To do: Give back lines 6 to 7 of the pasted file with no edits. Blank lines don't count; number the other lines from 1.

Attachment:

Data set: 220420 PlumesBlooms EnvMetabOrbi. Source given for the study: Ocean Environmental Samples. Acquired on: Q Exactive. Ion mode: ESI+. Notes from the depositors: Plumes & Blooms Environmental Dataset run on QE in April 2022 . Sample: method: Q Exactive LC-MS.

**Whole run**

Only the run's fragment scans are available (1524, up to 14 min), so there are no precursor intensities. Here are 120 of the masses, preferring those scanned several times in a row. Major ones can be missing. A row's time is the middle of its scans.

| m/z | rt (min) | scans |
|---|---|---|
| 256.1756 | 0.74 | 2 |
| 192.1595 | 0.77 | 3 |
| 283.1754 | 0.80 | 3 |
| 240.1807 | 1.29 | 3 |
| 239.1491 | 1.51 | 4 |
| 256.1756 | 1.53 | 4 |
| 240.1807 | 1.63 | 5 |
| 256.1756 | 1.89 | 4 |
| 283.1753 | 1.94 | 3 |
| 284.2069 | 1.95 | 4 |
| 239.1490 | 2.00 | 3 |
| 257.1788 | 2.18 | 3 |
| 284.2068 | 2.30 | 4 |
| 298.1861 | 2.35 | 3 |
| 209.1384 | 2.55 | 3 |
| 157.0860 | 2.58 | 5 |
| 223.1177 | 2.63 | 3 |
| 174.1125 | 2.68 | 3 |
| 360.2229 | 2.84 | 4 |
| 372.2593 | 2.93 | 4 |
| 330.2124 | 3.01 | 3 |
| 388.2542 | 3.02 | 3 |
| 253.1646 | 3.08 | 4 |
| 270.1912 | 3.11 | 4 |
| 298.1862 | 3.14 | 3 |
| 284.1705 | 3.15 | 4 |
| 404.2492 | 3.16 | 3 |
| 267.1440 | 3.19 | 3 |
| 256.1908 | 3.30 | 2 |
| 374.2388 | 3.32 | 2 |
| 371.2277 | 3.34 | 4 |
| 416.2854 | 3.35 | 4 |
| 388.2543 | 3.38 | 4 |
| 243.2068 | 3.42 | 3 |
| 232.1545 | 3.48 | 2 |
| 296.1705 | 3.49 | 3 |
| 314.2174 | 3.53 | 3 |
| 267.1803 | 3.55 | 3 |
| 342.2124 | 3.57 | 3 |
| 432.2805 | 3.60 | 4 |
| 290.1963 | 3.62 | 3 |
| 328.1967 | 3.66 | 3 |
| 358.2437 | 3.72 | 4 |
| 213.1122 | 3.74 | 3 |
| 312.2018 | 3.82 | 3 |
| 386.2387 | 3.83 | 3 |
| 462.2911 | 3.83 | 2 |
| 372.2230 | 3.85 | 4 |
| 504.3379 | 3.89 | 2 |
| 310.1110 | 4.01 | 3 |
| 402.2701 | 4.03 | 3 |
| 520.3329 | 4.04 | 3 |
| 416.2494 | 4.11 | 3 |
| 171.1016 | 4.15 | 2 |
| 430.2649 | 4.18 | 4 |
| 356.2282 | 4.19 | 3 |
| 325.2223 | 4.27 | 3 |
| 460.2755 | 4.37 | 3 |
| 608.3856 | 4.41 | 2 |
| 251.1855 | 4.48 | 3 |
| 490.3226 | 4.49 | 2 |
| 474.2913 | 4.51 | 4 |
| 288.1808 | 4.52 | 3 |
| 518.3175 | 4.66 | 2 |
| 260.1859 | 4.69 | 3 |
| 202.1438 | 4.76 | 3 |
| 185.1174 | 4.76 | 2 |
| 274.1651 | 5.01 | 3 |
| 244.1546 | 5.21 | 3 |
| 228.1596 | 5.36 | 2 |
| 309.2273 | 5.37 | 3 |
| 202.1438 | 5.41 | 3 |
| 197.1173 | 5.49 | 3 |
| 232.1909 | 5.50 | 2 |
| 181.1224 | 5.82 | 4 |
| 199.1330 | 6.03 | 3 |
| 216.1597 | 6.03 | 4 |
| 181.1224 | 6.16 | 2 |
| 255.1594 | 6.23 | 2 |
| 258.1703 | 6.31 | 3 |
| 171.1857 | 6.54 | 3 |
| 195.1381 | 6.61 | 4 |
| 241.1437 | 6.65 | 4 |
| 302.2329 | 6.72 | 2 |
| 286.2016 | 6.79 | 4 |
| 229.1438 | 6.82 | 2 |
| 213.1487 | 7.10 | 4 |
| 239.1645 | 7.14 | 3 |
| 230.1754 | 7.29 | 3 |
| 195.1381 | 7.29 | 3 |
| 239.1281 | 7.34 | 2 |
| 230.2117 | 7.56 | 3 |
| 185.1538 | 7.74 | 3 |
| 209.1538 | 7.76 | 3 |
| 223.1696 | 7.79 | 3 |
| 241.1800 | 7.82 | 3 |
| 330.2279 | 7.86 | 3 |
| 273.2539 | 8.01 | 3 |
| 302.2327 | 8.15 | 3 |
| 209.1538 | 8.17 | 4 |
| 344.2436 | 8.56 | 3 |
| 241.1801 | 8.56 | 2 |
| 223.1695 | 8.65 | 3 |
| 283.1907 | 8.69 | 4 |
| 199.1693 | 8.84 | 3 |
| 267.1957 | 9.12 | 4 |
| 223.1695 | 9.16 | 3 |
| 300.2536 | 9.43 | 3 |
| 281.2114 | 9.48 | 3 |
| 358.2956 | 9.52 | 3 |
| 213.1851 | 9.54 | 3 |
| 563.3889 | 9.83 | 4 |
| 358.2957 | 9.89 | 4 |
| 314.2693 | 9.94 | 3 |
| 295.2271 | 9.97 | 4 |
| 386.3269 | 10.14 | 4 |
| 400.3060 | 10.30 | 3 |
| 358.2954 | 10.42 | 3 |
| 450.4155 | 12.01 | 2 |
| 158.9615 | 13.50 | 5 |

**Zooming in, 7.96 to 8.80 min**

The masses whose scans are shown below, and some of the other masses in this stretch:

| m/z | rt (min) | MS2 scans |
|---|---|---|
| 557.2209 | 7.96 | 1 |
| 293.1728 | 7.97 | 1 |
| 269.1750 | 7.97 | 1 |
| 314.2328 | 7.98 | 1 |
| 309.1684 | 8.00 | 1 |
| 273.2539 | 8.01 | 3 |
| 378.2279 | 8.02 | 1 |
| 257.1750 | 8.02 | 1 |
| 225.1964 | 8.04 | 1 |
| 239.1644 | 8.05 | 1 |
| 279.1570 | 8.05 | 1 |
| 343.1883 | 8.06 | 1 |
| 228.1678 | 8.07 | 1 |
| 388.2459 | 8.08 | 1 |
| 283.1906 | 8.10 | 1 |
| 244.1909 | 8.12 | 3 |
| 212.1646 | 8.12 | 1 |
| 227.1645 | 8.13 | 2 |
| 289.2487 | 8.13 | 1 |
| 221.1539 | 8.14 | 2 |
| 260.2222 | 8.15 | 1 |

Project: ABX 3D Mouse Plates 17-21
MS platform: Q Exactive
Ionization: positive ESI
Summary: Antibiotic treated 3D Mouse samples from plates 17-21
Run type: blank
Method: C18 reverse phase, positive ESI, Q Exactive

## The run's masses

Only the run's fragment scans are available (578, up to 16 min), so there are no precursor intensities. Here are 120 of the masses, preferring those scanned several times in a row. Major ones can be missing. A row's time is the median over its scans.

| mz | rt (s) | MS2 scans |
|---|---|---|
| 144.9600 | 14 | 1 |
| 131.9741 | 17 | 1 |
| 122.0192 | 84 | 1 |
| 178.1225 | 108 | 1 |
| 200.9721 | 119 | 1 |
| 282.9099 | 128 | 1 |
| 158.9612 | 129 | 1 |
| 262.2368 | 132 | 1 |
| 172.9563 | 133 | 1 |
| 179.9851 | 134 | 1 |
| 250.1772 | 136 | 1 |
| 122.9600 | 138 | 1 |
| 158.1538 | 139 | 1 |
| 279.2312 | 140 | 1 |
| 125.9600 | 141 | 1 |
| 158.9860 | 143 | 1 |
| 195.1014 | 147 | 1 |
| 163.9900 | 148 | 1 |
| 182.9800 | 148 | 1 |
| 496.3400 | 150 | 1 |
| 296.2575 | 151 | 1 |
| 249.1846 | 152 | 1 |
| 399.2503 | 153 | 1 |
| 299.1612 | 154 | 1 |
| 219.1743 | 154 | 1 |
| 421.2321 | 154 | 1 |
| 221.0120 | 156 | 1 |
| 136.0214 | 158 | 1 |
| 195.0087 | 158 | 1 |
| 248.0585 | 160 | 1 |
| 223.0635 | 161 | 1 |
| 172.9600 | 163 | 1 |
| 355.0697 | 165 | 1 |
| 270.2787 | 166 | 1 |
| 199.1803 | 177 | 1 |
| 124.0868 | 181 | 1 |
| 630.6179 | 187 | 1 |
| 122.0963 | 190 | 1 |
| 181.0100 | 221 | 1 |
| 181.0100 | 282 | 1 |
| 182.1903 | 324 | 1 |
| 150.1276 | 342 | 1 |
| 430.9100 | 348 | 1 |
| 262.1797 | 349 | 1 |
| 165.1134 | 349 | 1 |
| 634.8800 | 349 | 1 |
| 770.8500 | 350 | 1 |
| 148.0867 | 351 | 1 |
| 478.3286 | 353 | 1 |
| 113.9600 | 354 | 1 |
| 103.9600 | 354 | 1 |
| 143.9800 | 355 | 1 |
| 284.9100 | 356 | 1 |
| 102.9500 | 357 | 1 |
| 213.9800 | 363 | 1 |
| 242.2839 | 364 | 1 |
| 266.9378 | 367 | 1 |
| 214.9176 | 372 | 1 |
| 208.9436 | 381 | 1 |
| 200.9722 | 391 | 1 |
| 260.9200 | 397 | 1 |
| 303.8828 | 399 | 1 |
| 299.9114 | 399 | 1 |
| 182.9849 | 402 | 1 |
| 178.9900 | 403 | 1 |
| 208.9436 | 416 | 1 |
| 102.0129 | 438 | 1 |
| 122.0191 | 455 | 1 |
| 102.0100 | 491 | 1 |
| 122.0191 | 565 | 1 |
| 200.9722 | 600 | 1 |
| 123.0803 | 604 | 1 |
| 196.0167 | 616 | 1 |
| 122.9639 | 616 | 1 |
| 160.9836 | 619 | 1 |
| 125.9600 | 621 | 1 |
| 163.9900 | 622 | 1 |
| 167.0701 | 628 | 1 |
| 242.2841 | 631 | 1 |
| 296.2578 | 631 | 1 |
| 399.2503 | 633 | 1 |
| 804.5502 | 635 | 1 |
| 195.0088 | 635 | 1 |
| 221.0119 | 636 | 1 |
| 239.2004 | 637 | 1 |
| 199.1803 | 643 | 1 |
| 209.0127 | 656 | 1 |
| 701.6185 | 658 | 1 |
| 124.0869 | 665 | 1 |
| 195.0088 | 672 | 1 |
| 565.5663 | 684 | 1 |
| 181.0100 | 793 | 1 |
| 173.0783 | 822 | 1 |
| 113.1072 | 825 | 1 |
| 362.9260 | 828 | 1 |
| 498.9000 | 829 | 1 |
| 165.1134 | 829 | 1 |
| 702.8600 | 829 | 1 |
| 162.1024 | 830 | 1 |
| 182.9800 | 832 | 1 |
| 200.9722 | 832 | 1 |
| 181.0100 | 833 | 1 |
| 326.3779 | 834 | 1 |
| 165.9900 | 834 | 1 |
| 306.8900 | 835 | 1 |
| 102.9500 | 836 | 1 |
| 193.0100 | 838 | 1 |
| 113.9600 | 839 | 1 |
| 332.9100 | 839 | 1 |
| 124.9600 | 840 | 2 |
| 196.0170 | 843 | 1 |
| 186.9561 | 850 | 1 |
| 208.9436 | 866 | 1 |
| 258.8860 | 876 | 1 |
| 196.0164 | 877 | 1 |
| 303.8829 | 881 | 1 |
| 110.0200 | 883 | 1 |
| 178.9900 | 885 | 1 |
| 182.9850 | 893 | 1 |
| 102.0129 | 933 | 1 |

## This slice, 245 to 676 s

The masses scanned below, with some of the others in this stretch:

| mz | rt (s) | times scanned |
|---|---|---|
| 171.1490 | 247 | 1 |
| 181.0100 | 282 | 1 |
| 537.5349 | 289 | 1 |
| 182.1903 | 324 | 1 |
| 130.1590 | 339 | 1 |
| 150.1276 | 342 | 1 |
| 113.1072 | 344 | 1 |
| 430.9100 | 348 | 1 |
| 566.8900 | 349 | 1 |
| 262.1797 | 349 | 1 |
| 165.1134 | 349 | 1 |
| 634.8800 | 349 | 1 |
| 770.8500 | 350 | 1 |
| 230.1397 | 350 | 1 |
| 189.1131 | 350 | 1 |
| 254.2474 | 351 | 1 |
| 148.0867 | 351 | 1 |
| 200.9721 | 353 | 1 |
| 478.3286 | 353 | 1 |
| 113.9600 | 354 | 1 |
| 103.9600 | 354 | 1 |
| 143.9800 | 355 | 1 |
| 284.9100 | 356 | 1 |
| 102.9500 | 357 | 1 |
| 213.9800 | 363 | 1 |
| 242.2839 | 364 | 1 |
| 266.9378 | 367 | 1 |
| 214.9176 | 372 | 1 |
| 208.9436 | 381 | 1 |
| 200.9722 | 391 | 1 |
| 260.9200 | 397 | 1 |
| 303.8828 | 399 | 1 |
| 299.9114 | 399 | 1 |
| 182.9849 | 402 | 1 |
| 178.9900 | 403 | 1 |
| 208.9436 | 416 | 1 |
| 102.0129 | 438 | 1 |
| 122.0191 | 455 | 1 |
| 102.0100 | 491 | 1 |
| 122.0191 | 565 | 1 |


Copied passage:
| 256.1756 | 0.74 | 2 |
| 192.1595 | 0.77 | 3 |